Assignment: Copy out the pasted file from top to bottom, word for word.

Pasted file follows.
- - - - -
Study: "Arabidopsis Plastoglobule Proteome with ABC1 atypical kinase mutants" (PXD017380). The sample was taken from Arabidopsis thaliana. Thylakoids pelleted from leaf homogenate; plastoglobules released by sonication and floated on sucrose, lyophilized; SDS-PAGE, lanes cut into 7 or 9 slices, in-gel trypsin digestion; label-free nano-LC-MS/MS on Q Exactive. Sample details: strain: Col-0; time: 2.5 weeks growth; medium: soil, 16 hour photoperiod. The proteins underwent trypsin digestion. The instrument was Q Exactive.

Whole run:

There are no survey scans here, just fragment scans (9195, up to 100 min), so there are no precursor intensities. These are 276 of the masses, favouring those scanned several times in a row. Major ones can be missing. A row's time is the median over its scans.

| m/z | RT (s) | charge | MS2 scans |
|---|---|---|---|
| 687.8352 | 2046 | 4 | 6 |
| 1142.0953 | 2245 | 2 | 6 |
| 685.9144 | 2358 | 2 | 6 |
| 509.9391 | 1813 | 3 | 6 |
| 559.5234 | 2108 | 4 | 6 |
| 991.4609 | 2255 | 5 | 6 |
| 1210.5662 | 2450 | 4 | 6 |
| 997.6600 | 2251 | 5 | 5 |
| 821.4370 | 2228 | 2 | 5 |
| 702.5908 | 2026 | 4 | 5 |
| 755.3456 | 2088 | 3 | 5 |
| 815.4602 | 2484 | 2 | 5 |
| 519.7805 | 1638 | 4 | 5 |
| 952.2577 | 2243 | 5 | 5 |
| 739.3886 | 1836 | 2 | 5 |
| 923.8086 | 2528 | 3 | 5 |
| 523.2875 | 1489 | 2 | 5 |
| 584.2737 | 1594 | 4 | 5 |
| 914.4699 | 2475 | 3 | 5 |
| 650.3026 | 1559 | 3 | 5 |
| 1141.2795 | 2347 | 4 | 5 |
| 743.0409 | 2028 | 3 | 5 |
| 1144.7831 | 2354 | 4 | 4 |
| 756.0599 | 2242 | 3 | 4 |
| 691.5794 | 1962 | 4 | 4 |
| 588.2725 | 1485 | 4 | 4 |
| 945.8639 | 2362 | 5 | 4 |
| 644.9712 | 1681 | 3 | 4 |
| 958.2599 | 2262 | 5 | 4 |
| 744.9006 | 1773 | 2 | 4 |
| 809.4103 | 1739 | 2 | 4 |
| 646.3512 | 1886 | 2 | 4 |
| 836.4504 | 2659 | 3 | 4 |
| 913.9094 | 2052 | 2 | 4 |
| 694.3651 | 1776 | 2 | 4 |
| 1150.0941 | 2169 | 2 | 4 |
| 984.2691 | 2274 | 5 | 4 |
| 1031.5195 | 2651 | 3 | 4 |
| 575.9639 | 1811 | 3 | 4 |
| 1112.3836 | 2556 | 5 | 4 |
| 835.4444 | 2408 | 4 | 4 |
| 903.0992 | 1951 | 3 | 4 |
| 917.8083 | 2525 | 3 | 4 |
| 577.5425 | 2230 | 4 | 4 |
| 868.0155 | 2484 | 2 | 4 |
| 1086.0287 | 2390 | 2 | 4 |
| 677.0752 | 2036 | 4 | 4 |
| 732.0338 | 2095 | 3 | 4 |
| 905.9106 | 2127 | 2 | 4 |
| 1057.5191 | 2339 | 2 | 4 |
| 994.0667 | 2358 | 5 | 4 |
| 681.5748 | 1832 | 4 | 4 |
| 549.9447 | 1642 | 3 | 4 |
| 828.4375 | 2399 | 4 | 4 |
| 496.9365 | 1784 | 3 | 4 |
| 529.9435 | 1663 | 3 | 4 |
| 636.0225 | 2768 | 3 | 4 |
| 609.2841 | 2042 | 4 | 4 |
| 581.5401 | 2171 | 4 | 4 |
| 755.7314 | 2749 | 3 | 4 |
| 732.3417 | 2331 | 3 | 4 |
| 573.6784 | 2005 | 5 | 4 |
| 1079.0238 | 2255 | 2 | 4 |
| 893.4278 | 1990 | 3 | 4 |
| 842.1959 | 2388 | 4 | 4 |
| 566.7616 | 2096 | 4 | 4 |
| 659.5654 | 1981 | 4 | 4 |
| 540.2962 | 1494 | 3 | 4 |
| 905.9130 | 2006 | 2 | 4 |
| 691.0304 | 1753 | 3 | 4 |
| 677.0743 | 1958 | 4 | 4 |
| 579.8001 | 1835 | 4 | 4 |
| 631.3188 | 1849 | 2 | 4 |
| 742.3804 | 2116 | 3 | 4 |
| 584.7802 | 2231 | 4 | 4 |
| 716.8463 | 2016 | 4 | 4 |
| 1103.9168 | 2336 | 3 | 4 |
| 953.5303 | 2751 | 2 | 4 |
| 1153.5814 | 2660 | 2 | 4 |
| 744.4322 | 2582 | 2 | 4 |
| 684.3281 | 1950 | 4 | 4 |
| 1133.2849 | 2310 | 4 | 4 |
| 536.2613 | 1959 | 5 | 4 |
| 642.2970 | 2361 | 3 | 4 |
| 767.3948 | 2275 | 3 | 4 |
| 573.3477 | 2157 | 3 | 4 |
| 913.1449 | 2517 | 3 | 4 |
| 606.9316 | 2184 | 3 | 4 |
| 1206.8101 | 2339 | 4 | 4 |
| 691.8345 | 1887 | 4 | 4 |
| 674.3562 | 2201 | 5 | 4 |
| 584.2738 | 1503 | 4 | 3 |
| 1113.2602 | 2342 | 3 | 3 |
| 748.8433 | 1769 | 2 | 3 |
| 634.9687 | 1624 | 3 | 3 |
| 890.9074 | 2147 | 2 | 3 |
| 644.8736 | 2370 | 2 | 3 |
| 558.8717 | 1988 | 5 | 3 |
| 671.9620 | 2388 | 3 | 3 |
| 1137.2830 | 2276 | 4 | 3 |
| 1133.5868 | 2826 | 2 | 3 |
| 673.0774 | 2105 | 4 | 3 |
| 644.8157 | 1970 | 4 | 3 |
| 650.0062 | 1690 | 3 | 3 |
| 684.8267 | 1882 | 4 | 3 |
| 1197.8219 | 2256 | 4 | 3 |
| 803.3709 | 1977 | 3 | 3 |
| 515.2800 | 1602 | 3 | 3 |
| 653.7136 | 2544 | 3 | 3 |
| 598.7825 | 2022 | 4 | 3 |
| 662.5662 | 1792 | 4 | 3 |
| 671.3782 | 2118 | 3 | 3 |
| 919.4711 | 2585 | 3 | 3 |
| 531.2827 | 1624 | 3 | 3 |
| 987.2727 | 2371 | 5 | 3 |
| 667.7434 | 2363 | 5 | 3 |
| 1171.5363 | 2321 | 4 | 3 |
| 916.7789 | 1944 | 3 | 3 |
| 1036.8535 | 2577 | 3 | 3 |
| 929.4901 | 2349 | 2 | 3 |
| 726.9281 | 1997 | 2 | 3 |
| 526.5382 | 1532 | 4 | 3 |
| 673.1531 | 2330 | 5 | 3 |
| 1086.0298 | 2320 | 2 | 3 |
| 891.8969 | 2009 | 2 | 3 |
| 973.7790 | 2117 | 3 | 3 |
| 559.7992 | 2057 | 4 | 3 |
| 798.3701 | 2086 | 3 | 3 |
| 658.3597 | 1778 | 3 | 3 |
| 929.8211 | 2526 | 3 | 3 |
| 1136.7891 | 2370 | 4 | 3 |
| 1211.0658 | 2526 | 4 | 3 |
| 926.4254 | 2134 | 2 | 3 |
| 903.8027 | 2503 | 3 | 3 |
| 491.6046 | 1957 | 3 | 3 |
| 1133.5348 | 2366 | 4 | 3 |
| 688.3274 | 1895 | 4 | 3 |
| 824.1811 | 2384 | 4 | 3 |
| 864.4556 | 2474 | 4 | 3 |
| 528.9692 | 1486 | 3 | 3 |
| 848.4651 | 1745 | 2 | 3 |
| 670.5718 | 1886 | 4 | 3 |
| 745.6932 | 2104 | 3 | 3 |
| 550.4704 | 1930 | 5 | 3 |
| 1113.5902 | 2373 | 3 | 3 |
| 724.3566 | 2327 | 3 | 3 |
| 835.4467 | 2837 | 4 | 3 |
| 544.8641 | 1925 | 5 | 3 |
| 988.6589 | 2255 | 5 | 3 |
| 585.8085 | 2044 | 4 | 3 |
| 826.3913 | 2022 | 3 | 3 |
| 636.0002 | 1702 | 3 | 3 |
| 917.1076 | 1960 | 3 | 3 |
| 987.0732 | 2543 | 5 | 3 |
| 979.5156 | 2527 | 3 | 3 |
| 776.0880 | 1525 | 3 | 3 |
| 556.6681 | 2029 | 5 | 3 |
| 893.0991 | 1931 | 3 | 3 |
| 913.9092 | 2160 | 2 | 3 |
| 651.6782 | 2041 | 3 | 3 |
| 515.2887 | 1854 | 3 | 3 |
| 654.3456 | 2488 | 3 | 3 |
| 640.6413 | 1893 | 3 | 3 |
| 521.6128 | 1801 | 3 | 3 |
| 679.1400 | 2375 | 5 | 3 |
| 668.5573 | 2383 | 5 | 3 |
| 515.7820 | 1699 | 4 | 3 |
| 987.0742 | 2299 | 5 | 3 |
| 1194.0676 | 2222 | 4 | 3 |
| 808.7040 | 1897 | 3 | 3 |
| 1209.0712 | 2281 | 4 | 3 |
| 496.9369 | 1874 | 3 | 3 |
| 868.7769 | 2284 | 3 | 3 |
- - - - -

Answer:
Study: "Arabidopsis Plastoglobule Proteome with ABC1 atypical kinase mutants" (PXD017380). The sample was taken from Arabidopsis thaliana. Thylakoids pelleted from leaf homogenate; plastoglobules released by sonication and floated on sucrose, lyophilized; SDS-PAGE, lanes cut into 7 or 9 slices, in-gel trypsin digestion; label-free nano-LC-MS/MS on Q Exactive. Sample details: strain: Col-0; time: 2.5 weeks growth; medium: soil, 16 hour photoperiod. The proteins underwent trypsin digestion. The instrument was Q Exactive.

Whole run:

There are no survey scans here, just fragment scans (9195, up to 100 min), so there are no precursor intensities. These are 276 of the masses, favouring those scanned several times in a row. Major ones can be missing. A row's time is the median over its scans.

| m/z | RT (s) | charge | MS2 scans |
|---|---|---|---|
| 687.8352 | 2046 | 4 | 6 |
| 1142.0953 | 2245 | 2 | 6 |
| 685.9144 | 2358 | 2 | 6 |
| 509.9391 | 1813 | 3 | 6 |
| 559.5234 | 2108 | 4 | 6 |
| 991.4609 | 2255 | 5 | 6 |
| 1210.5662 | 2450 | 4 | 6 |
| 997.6600 | 2251 | 5 | 5 |
| 821.4370 | 2228 | 2 | 5 |
| 702.5908 | 2026 | 4 | 5 |
| 755.3456 | 2088 | 3 | 5 |
| 815.4602 | 2484 | 2 | 5 |
| 519.7805 | 1638 | 4 | 5 |
| 952.2577 | 2243 | 5 | 5 |
| 739.3886 | 1836 | 2 | 5 |
| 923.8086 | 2528 | 3 | 5 |
| 523.2875 | 1489 | 2 | 5 |
| 584.2737 | 1594 | 4 | 5 |
| 914.4699 | 2475 | 3 | 5 |
| 650.3026 | 1559 | 3 | 5 |
| 1141.2795 | 2347 | 4 | 5 |
| 743.0409 | 2028 | 3 | 5 |
| 1144.7831 | 2354 | 4 | 4 |
| 756.0599 | 2242 | 3 | 4 |
| 691.5794 | 1962 | 4 | 4 |
| 588.2725 | 1485 | 4 | 4 |
| 945.8639 | 2362 | 5 | 4 |
| 644.9712 | 1681 | 3 | 4 |
| 958.2599 | 2262 | 5 | 4 |
| 744.9006 | 1773 | 2 | 4 |
| 809.4103 | 1739 | 2 | 4 |
| 646.3512 | 1886 | 2 | 4 |
| 836.4504 | 2659 | 3 | 4 |
| 913.9094 | 2052 | 2 | 4 |
| 694.3651 | 1776 | 2 | 4 |
| 1150.0941 | 2169 | 2 | 4 |
| 984.2691 | 2274 | 5 | 4 |
| 1031.5195 | 2651 | 3 | 4 |
| 575.9639 | 1811 | 3 | 4 |
| 1112.3836 | 2556 | 5 | 4 |
| 835.4444 | 2408 | 4 | 4 |
| 903.0992 | 1951 | 3 | 4 |
| 917.8083 | 2525 | 3 | 4 |
| 577.5425 | 2230 | 4 | 4 |
| 868.0155 | 2484 | 2 | 4 |
| 1086.0287 | 2390 | 2 | 4 |
| 677.0752 | 2036 | 4 | 4 |
| 732.0338 | 2095 | 3 | 4 |
| 905.9106 | 2127 | 2 | 4 |
| 1057.5191 | 2339 | 2 | 4 |
| 994.0667 | 2358 | 5 | 4 |
| 681.5748 | 1832 | 4 | 4 |
| 549.9447 | 1642 | 3 | 4 |
| 828.4375 | 2399 | 4 | 4 |
| 496.9365 | 1784 | 3 | 4 |
| 529.9435 | 1663 | 3 | 4 |
| 636.0225 | 2768 | 3 | 4 |
| 609.2841 | 2042 | 4 | 4 |
| 581.5401 | 2171 | 4 | 4 |
| 755.7314 | 2749 | 3 | 4 |
| 732.3417 | 2331 | 3 | 4 |
| 573.6784 | 2005 | 5 | 4 |
| 1079.0238 | 2255 | 2 | 4 |
| 893.4278 | 1990 | 3 | 4 |
| 842.1959 | 2388 | 4 | 4 |
| 566.7616 | 2096 | 4 | 4 |
| 659.5654 | 1981 | 4 | 4 |
| 540.2962 | 1494 | 3 | 4 |
| 905.9130 | 2006 | 2 | 4 |
| 691.0304 | 1753 | 3 | 4 |
| 677.0743 | 1958 | 4 | 4 |
| 579.8001 | 1835 | 4 | 4 |
| 631.3188 | 1849 | 2 | 4 |
| 742.3804 | 2116 | 3 | 4 |
| 584.7802 | 2231 | 4 | 4 |
| 716.8463 | 2016 | 4 | 4 |
| 1103.9168 | 2336 | 3 | 4 |
| 953.5303 | 2751 | 2 | 4 |
| 1153.5814 | 2660 | 2 | 4 |
| 744.4322 | 2582 | 2 | 4 |
| 684.3281 | 1950 | 4 | 4 |
| 1133.2849 | 2310 | 4 | 4 |
| 536.2613 | 1959 | 5 | 4 |
| 642.2970 | 2361 | 3 | 4 |
| 767.3948 | 2275 | 3 | 4 |
| 573.3477 | 2157 | 3 | 4 |
| 913.1449 | 2517 | 3 | 4 |
| 606.9316 | 2184 | 3 | 4 |
| 1206.8101 | 2339 | 4 | 4 |
| 691.8345 | 1887 | 4 | 4 |
| 674.3562 | 2201 | 5 | 4 |
| 584.2738 | 1503 | 4 | 3 |
| 1113.2602 | 2342 | 3 | 3 |
| 748.8433 | 1769 | 2 | 3 |
| 634.9687 | 1624 | 3 | 3 |
| 890.9074 | 2147 | 2 | 3 |
| 644.8736 | 2370 | 2 | 3 |
| 558.8717 | 1988 | 5 | 3 |
| 671.9620 | 2388 | 3 | 3 |
| 1137.2830 | 2276 | 4 | 3 |
| 1133.5868 | 2826 | 2 | 3 |
| 673.0774 | 2105 | 4 | 3 |
| 644.8157 | 1970 | 4 | 3 |
| 650.0062 | 1690 | 3 | 3 |
| 684.8267 | 1882 | 4 | 3 |
| 1197.8219 | 2256 | 4 | 3 |
| 803.3709 | 1977 | 3 | 3 |
| 515.2800 | 1602 | 3 | 3 |
| 653.7136 | 2544 | 3 | 3 |
| 598.7825 | 2022 | 4 | 3 |
| 662.5662 | 1792 | 4 | 3 |
| 671.3782 | 2118 | 3 | 3 |
| 919.4711 | 2585 | 3 | 3 |
| 531.2827 | 1624 | 3 | 3 |
| 987.2727 | 2371 | 5 | 3 |
| 667.7434 | 2363 | 5 | 3 |
| 1171.5363 | 2321 | 4 | 3 |
| 916.7789 | 1944 | 3 | 3 |
| 1036.8535 | 2577 | 3 | 3 |
| 929.4901 | 2349 | 2 | 3 |
| 726.9281 | 1997 | 2 | 3 |
| 526.5382 | 1532 | 4 | 3 |
| 673.1531 | 2330 | 5 | 3 |
| 1086.0298 | 2320 | 2 | 3 |
| 891.8969 | 2009 | 2 | 3 |
| 973.7790 | 2117 | 3 | 3 |
| 559.7992 | 2057 | 4 | 3 |
| 798.3701 | 2086 | 3 | 3 |
| 658.3597 | 1778 | 3 | 3 |
| 929.8211 | 2526 | 3 | 3 |
| 1136.7891 | 2370 | 4 | 3 |
| 1211.0658 | 2526 | 4 | 3 |
| 926.4254 | 2134 | 2 | 3 |
| 903.8027 | 2503 | 3 | 3 |
| 491.6046 | 1957 | 3 | 3 |
| 1133.5348 | 2366 | 4 | 3 |
| 688.3274 | 1895 | 4 | 3 |
| 824.1811 | 2384 | 4 | 3 |
| 864.4556 | 2474 | 4 | 3 |
| 528.9692 | 1486 | 3 | 3 |
| 848.4651 | 1745 | 2 | 3 |
| 670.5718 | 1886 | 4 | 3 |
| 745.6932 | 2104 | 3 | 3 |
| 550.4704 | 1930 | 5 | 3 |
| 1113.5902 | 2373 | 3 | 3 |
| 724.3566 | 2327 | 3 | 3 |
| 835.4467 | 2837 | 4 | 3 |
| 544.8641 | 1925 | 5 | 3 |
| 988.6589 | 2255 | 5 | 3 |
| 585.8085 | 2044 | 4 | 3 |
| 826.3913 | 2022 | 3 | 3 |
| 636.0002 | 1702 | 3 | 3 |
| 917.1076 | 1960 | 3 | 3 |
| 987.0732 | 2543 | 5 | 3 |
| 979.5156 | 2527 | 3 | 3 |
| 776.0880 | 1525 | 3 | 3 |
| 556.6681 | 2029 | 5 | 3 |
| 893.0991 | 1931 | 3 | 3 |
| 913.9092 | 2160 | 2 | 3 |
| 651.6782 | 2041 | 3 | 3 |
| 515.2887 | 1854 | 3 | 3 |
| 654.3456 | 2488 | 3 | 3 |
| 640.6413 | 1893 | 3 | 3 |
| 521.6128 | 1801 | 3 | 3 |
| 679.1400 | 2375 | 5 | 3 |
| 668.5573 | 2383 | 5 | 3 |
| 515.7820 | 1699 | 4 | 3 |
| 987.0742 | 2299 | 5 | 3 |
| 1194.0676 | 2222 | 4 | 3 |
| 808.7040 | 1897 | 3 | 3 |
| 1209.0712 | 2281 | 4 | 3 |
| 496.9369 | 1874 | 3 | 3 |
| 868.7769 | 2284 | 3 | 3 |